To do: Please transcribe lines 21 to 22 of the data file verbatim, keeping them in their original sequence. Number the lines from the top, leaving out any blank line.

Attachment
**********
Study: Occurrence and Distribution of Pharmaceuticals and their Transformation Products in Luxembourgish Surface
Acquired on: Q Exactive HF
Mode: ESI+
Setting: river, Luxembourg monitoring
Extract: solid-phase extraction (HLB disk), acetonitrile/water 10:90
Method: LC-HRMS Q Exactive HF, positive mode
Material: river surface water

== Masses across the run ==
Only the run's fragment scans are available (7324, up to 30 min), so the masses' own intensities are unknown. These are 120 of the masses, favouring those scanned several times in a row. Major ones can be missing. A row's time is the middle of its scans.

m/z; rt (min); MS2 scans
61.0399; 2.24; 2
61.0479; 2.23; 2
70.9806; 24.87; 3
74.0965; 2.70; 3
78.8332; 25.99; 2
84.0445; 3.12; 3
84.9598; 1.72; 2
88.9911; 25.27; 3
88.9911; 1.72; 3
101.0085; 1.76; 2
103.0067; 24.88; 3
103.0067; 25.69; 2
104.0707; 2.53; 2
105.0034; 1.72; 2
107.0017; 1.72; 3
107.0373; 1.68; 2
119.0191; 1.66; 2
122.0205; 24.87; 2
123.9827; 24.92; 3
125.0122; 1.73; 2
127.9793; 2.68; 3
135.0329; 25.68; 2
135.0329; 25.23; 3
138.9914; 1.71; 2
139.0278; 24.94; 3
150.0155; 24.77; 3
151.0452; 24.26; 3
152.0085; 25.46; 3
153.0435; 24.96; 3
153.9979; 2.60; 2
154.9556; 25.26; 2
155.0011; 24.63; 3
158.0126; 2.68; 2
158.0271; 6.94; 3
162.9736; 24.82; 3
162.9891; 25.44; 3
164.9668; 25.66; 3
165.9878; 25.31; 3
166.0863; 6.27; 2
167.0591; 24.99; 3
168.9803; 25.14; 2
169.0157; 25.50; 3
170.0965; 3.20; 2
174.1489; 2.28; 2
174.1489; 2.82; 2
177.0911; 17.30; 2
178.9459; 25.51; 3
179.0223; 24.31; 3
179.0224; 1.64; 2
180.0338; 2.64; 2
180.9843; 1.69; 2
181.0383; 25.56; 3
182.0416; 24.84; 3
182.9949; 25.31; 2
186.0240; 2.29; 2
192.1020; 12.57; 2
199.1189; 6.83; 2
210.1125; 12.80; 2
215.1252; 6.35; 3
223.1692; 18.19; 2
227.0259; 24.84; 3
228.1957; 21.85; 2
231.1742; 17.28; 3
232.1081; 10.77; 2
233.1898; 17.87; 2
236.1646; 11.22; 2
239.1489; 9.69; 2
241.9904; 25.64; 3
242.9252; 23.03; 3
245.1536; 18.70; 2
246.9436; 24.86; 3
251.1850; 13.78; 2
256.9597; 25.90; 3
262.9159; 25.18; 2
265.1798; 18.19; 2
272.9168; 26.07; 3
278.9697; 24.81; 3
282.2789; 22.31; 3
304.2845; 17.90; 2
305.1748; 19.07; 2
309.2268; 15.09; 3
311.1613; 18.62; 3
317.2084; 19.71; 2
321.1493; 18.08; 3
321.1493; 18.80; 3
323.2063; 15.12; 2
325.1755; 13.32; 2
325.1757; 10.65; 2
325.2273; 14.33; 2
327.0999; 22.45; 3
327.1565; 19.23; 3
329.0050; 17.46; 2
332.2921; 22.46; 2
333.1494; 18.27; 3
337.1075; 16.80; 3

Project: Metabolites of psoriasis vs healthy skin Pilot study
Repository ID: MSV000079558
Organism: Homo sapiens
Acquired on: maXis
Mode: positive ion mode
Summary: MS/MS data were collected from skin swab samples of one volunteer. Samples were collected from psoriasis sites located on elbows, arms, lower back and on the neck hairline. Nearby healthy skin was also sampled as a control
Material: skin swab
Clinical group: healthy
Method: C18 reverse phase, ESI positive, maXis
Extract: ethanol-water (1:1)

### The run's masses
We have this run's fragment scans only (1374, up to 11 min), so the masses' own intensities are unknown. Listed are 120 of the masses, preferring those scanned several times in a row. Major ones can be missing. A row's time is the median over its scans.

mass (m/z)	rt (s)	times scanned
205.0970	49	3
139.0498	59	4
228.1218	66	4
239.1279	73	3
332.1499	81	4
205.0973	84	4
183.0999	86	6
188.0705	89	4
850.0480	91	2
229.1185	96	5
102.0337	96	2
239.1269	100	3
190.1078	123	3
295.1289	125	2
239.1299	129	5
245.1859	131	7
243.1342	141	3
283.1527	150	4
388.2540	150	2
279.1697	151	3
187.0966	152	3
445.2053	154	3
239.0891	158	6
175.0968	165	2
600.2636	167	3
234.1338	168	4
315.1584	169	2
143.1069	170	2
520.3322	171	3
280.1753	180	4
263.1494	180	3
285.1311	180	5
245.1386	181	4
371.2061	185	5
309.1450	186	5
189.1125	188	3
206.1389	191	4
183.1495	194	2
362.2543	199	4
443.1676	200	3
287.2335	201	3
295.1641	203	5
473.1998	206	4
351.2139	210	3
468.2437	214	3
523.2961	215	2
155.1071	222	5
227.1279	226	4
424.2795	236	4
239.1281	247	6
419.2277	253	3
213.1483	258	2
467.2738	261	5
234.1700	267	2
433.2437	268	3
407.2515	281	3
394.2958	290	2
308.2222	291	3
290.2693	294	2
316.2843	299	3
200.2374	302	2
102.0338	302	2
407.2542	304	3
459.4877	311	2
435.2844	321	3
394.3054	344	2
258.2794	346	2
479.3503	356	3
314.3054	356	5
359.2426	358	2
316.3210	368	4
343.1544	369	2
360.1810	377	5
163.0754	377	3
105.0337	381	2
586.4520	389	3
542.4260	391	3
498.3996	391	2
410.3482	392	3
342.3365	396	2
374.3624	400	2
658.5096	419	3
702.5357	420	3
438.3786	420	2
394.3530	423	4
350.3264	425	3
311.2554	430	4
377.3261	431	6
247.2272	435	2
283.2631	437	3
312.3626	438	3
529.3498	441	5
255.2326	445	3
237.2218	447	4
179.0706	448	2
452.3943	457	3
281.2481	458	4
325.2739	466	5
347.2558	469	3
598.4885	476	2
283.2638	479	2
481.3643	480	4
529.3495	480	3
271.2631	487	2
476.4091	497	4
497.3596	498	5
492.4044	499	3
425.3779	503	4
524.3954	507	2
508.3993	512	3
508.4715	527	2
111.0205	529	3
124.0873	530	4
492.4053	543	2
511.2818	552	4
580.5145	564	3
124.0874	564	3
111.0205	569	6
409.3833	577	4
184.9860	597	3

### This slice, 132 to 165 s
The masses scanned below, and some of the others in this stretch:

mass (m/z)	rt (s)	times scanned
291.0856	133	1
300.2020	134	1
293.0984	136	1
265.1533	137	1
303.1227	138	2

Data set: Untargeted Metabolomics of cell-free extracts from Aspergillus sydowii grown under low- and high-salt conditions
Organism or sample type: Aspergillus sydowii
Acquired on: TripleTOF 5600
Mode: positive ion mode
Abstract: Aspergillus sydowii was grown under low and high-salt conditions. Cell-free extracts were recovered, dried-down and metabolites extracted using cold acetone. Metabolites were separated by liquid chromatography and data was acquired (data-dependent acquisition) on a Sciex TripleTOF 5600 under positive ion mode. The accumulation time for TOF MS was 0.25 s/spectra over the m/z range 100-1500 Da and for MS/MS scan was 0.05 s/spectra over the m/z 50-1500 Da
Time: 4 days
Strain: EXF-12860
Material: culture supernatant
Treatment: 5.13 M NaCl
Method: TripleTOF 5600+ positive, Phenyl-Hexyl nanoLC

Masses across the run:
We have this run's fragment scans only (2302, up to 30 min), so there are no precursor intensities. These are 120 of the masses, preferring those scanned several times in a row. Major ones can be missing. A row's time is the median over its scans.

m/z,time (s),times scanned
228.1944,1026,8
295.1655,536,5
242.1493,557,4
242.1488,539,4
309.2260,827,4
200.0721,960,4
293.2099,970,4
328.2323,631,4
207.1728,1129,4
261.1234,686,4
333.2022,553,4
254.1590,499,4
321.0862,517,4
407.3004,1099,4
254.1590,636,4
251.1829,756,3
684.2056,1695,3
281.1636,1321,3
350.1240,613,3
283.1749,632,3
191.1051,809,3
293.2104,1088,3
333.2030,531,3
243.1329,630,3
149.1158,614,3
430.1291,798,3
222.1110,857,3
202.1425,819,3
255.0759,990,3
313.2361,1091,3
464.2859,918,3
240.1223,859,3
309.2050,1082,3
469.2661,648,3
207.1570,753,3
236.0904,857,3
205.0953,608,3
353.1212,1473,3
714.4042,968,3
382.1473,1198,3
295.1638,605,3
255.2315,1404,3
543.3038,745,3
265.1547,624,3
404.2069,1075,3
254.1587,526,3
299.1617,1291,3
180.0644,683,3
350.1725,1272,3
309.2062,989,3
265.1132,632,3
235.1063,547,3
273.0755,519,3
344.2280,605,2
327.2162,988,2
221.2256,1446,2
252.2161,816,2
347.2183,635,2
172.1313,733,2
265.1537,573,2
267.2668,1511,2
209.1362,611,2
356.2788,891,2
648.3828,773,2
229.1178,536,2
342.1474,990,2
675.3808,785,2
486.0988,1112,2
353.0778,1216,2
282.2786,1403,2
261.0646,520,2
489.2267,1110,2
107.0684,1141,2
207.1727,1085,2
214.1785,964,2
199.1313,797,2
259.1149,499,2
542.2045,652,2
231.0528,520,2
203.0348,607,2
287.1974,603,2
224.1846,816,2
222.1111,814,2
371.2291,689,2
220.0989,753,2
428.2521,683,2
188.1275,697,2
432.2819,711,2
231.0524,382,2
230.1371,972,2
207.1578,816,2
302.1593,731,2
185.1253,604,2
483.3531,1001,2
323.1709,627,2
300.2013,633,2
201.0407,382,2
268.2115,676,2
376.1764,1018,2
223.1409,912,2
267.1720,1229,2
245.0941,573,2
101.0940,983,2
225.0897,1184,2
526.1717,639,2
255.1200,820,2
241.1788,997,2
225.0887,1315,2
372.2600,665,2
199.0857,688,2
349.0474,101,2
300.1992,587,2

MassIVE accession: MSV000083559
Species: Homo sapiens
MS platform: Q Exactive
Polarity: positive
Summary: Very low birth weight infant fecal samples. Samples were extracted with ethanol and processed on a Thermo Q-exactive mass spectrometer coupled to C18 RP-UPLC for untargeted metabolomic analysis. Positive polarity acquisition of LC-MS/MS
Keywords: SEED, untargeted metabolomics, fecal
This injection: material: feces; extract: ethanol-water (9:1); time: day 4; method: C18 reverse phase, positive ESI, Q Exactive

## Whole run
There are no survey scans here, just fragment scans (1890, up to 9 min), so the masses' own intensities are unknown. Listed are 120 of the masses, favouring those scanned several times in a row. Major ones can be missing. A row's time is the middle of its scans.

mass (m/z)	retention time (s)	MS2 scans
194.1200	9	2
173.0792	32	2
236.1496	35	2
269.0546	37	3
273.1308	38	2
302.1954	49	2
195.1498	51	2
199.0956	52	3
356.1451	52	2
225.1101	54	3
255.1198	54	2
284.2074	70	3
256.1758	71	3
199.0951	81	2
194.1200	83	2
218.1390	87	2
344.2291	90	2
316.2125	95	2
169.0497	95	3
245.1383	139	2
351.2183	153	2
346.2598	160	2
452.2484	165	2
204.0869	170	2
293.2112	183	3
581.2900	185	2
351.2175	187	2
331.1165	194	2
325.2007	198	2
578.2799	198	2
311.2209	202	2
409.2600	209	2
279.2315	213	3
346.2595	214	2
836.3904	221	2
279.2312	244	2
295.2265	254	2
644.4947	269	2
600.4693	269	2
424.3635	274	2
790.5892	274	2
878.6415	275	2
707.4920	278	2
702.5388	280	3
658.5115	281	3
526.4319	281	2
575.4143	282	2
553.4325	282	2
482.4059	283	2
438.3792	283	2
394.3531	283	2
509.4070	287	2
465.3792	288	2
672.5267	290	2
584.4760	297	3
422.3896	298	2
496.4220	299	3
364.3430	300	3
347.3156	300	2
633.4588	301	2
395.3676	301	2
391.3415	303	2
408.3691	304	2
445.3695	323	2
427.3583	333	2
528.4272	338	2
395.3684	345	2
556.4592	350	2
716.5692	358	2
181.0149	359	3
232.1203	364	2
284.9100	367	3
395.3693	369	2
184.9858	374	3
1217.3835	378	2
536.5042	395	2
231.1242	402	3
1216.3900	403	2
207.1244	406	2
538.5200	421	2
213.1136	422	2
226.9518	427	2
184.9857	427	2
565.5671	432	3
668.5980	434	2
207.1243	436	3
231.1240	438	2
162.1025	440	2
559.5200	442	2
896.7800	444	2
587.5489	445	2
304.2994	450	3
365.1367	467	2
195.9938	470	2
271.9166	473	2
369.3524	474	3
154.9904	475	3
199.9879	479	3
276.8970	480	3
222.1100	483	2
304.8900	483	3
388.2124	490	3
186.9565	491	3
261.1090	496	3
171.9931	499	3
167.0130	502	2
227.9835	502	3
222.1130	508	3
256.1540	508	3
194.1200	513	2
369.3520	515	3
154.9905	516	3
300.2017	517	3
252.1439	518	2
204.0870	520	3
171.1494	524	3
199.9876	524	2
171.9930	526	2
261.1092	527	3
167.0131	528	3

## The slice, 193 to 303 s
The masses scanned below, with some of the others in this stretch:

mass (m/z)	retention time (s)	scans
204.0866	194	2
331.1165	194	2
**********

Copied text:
103.0067; 24.88; 3
103.0067; 25.69; 2